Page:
Measuring Success

The solution is often not the solution. At least that's the way the park district in Naperville, Ill., has been looking at things recently.

"People think that if there's a problem and everyone walks away happy, then the problem is solved, but that couldn't be further from the truth," says Naperville Park District Executive Director Ken Brissa.

"Something within your system allowed that problem to occur in the first place, and the only way to ensure optimum service to your community is to make sure you eliminate the root cause of that problem forever, and now we do that."

As one of the fastest growing cities in Illinois (it's the state's fourth largest), Naperville needs to be on top of its game. The park district operates and maintains 130 parks and growing, on over 2,300 acres, which includes five sports complexes, an outdoor aquatics center, golf courses, a small recreation center (the city jointly operates some indoor facilities with the school district), a senior center and a skatepark, among other amenities.

Brissa offers a step-by-step process based on quality control procedures found in private industry. Brissa says the problem-solving process boils down to asking yourself "why" until you can't ask yourself "why" anymore.

Recognize & Adjust

First, says Brissa, identify the problem. An important part of that identification is understanding the problem and its root. From there, take short-term corrective action that contains it while you work on permanent action.

Once that permanent action is identified, it's crucial to put measurement systems in place to make sure the problem doesn't creep back.

"Try to make the problem happen again," says Brissa. "If you're successful at not being able to re-create the problem, you're probably well on your way to implementing permanent corrective action."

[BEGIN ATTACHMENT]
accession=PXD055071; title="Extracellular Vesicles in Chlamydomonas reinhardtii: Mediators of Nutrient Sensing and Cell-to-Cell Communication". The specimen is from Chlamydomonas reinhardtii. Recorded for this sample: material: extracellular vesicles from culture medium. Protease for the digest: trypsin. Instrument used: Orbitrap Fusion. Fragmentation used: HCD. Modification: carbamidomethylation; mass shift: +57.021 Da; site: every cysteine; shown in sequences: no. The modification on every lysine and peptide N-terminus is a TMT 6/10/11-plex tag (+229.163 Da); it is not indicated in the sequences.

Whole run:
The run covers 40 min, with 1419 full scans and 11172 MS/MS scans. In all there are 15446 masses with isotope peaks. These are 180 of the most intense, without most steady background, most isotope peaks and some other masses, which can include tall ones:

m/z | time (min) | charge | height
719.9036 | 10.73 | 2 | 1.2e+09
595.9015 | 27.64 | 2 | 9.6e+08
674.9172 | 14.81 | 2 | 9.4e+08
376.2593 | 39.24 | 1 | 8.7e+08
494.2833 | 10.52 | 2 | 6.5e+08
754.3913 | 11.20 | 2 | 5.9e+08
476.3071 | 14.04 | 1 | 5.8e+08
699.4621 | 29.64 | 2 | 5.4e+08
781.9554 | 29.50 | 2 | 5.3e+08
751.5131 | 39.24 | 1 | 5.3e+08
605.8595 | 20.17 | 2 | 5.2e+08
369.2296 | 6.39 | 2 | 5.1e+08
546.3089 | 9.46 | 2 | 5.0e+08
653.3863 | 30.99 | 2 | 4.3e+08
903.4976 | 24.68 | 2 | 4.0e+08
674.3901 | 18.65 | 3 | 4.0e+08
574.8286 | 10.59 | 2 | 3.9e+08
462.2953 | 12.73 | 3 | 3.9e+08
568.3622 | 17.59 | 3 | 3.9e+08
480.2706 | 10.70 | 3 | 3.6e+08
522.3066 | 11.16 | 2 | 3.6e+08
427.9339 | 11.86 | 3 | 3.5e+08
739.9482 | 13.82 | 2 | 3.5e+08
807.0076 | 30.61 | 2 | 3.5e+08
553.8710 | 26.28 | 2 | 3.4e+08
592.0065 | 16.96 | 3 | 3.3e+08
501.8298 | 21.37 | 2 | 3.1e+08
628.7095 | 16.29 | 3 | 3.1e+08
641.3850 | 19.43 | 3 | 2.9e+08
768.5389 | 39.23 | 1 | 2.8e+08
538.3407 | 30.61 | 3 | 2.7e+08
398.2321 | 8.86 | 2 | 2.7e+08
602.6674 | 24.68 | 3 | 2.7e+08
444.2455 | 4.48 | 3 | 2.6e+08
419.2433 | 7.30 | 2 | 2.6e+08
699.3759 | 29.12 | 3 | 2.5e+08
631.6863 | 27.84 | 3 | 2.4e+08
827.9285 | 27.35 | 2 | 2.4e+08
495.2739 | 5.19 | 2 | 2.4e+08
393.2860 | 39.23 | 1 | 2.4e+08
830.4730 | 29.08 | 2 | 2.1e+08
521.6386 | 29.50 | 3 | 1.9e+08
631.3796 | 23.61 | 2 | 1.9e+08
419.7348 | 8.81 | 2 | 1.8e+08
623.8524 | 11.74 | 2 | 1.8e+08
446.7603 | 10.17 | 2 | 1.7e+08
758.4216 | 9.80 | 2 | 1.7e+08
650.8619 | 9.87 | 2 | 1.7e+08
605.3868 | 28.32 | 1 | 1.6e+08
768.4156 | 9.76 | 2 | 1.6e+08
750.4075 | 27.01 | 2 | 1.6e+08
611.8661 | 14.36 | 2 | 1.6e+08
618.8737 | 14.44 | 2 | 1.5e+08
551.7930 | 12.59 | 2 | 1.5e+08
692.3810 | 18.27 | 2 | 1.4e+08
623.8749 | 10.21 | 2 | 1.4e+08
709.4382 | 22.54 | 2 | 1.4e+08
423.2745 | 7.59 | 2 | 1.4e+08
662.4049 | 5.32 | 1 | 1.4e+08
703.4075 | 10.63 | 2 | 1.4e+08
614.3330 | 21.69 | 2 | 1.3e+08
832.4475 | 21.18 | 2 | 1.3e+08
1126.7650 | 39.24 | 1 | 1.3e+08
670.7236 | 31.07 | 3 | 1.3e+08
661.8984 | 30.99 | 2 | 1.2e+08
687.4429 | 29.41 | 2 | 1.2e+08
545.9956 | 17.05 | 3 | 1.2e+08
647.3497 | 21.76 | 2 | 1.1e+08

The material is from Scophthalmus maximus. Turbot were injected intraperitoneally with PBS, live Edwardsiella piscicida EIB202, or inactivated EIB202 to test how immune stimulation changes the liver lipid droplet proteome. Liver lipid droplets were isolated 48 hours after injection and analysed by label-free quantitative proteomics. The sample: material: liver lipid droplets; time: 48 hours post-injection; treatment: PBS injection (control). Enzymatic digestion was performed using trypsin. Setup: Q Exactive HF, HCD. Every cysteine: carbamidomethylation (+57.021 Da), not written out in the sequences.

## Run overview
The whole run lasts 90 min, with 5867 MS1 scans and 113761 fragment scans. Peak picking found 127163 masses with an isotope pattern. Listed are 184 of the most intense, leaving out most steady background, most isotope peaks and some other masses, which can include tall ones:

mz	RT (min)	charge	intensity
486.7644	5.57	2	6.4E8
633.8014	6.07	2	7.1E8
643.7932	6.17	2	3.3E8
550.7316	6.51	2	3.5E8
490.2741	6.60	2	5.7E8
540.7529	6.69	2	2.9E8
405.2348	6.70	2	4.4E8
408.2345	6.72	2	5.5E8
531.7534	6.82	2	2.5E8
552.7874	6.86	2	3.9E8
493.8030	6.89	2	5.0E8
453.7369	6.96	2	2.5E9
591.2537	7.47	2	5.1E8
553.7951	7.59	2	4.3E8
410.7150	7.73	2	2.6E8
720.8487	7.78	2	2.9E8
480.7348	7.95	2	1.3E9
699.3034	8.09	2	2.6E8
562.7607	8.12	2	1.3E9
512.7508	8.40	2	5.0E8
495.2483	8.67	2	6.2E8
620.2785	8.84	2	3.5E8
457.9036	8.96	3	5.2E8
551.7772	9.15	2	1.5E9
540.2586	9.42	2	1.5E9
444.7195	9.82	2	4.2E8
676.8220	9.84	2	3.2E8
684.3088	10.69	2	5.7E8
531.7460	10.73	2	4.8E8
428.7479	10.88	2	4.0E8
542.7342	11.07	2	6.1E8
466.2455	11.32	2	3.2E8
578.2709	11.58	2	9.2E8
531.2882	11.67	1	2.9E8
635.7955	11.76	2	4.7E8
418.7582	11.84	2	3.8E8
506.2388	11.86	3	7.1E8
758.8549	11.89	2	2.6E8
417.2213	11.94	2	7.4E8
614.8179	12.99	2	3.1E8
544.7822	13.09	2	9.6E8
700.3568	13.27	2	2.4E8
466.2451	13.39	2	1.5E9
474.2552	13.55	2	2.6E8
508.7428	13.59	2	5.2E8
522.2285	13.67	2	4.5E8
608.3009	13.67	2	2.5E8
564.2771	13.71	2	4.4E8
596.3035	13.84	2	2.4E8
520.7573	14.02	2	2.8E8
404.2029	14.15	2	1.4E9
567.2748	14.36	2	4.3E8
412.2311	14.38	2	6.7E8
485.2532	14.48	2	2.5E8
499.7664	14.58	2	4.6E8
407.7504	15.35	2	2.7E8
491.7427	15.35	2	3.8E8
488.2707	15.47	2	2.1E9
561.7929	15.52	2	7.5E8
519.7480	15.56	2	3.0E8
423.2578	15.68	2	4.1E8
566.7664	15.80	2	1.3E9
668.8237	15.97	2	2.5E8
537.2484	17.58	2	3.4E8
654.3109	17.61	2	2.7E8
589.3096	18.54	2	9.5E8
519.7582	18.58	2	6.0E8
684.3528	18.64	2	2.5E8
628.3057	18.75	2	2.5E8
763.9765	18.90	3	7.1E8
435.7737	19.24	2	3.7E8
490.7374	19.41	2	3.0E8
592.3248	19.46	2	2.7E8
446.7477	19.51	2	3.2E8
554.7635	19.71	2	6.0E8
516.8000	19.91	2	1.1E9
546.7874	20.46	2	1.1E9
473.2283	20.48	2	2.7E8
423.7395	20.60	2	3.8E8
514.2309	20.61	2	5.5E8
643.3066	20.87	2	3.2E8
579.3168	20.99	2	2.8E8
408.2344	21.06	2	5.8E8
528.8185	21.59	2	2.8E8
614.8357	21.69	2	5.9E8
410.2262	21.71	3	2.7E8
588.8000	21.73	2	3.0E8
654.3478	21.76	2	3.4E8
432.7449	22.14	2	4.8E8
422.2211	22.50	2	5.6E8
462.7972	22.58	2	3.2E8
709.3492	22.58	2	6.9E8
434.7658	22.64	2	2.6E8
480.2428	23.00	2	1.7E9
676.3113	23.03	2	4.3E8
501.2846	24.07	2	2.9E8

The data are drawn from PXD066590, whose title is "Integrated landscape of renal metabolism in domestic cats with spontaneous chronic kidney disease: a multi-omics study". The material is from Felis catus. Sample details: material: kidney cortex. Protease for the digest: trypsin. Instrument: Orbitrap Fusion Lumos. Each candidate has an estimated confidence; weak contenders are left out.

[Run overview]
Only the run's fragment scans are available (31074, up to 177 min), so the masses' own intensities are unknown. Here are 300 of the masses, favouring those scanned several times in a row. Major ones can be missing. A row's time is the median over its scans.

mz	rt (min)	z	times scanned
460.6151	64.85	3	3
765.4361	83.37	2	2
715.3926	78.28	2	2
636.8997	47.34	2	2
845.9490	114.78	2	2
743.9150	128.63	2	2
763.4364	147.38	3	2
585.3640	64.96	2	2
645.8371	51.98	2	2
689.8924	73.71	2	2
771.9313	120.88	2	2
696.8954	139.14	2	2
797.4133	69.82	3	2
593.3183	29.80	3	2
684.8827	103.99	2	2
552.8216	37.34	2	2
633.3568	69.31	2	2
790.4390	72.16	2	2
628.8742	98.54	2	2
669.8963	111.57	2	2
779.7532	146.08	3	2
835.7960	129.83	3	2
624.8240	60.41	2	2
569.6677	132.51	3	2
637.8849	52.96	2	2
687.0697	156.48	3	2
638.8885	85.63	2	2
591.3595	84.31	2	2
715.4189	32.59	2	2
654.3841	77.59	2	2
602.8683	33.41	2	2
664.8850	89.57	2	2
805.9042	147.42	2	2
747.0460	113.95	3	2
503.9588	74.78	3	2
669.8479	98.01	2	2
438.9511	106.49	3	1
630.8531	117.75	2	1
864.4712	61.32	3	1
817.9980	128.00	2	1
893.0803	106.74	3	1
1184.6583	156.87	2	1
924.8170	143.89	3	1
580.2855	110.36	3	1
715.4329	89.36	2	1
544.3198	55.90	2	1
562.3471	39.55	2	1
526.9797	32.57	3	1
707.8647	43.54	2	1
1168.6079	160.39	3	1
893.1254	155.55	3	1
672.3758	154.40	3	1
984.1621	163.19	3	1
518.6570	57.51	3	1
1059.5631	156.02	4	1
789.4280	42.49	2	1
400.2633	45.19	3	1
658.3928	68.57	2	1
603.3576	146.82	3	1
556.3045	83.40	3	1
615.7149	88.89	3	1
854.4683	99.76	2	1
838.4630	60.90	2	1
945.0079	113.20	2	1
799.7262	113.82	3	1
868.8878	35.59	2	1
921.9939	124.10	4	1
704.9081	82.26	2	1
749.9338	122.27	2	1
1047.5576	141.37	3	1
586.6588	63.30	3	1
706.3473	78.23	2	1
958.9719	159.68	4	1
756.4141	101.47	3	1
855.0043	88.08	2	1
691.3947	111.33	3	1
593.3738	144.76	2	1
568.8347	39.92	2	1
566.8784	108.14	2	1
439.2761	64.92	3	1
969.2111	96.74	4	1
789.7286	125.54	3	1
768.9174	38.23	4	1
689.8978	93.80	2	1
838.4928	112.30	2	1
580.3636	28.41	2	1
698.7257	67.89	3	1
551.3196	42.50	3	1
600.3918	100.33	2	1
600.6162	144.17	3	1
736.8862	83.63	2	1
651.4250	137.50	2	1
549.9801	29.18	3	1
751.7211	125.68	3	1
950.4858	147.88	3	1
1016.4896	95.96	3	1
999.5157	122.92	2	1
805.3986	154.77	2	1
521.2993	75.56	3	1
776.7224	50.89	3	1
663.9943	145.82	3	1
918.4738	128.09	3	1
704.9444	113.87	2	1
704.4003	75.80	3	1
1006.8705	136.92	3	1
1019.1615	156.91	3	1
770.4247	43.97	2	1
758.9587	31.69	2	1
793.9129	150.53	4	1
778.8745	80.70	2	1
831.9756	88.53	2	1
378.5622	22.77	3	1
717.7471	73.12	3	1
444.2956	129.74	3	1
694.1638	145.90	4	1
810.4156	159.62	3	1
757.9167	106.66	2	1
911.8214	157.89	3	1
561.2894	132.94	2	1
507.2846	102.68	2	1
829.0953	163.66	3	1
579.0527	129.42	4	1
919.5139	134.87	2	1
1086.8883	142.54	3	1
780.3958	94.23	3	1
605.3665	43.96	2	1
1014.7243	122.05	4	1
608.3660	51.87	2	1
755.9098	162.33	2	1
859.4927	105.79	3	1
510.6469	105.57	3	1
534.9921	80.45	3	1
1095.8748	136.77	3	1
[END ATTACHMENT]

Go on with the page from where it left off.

A recent example of this process attacked the increasingly long lines at the city's outdoor aquatic facility, Centennial Beach, a 6,000,000-gallon chlorinated former limestone quarry donated to the city in 1933.

Its original design had one entry point and one exit point. The re-designed solution created three separate entrance areas, with patrons filing through to each one depending on the type of pass they hold.

The lines were problematic, but were certain to become worse after the current improvements -- which include reengineering and reinstalling the circulation and drainage system and new water play features -- are completed. The new people circulation system has mitigated those problems significantly, and should continue to do so despite an expected attendance increase thanks to the improvements, but success is not a certainty unless those outcomes are measured.

"We periodically audit the time people are in line at different points of the season and times of the day, and correlate that to other data we're collecting," says Brissa.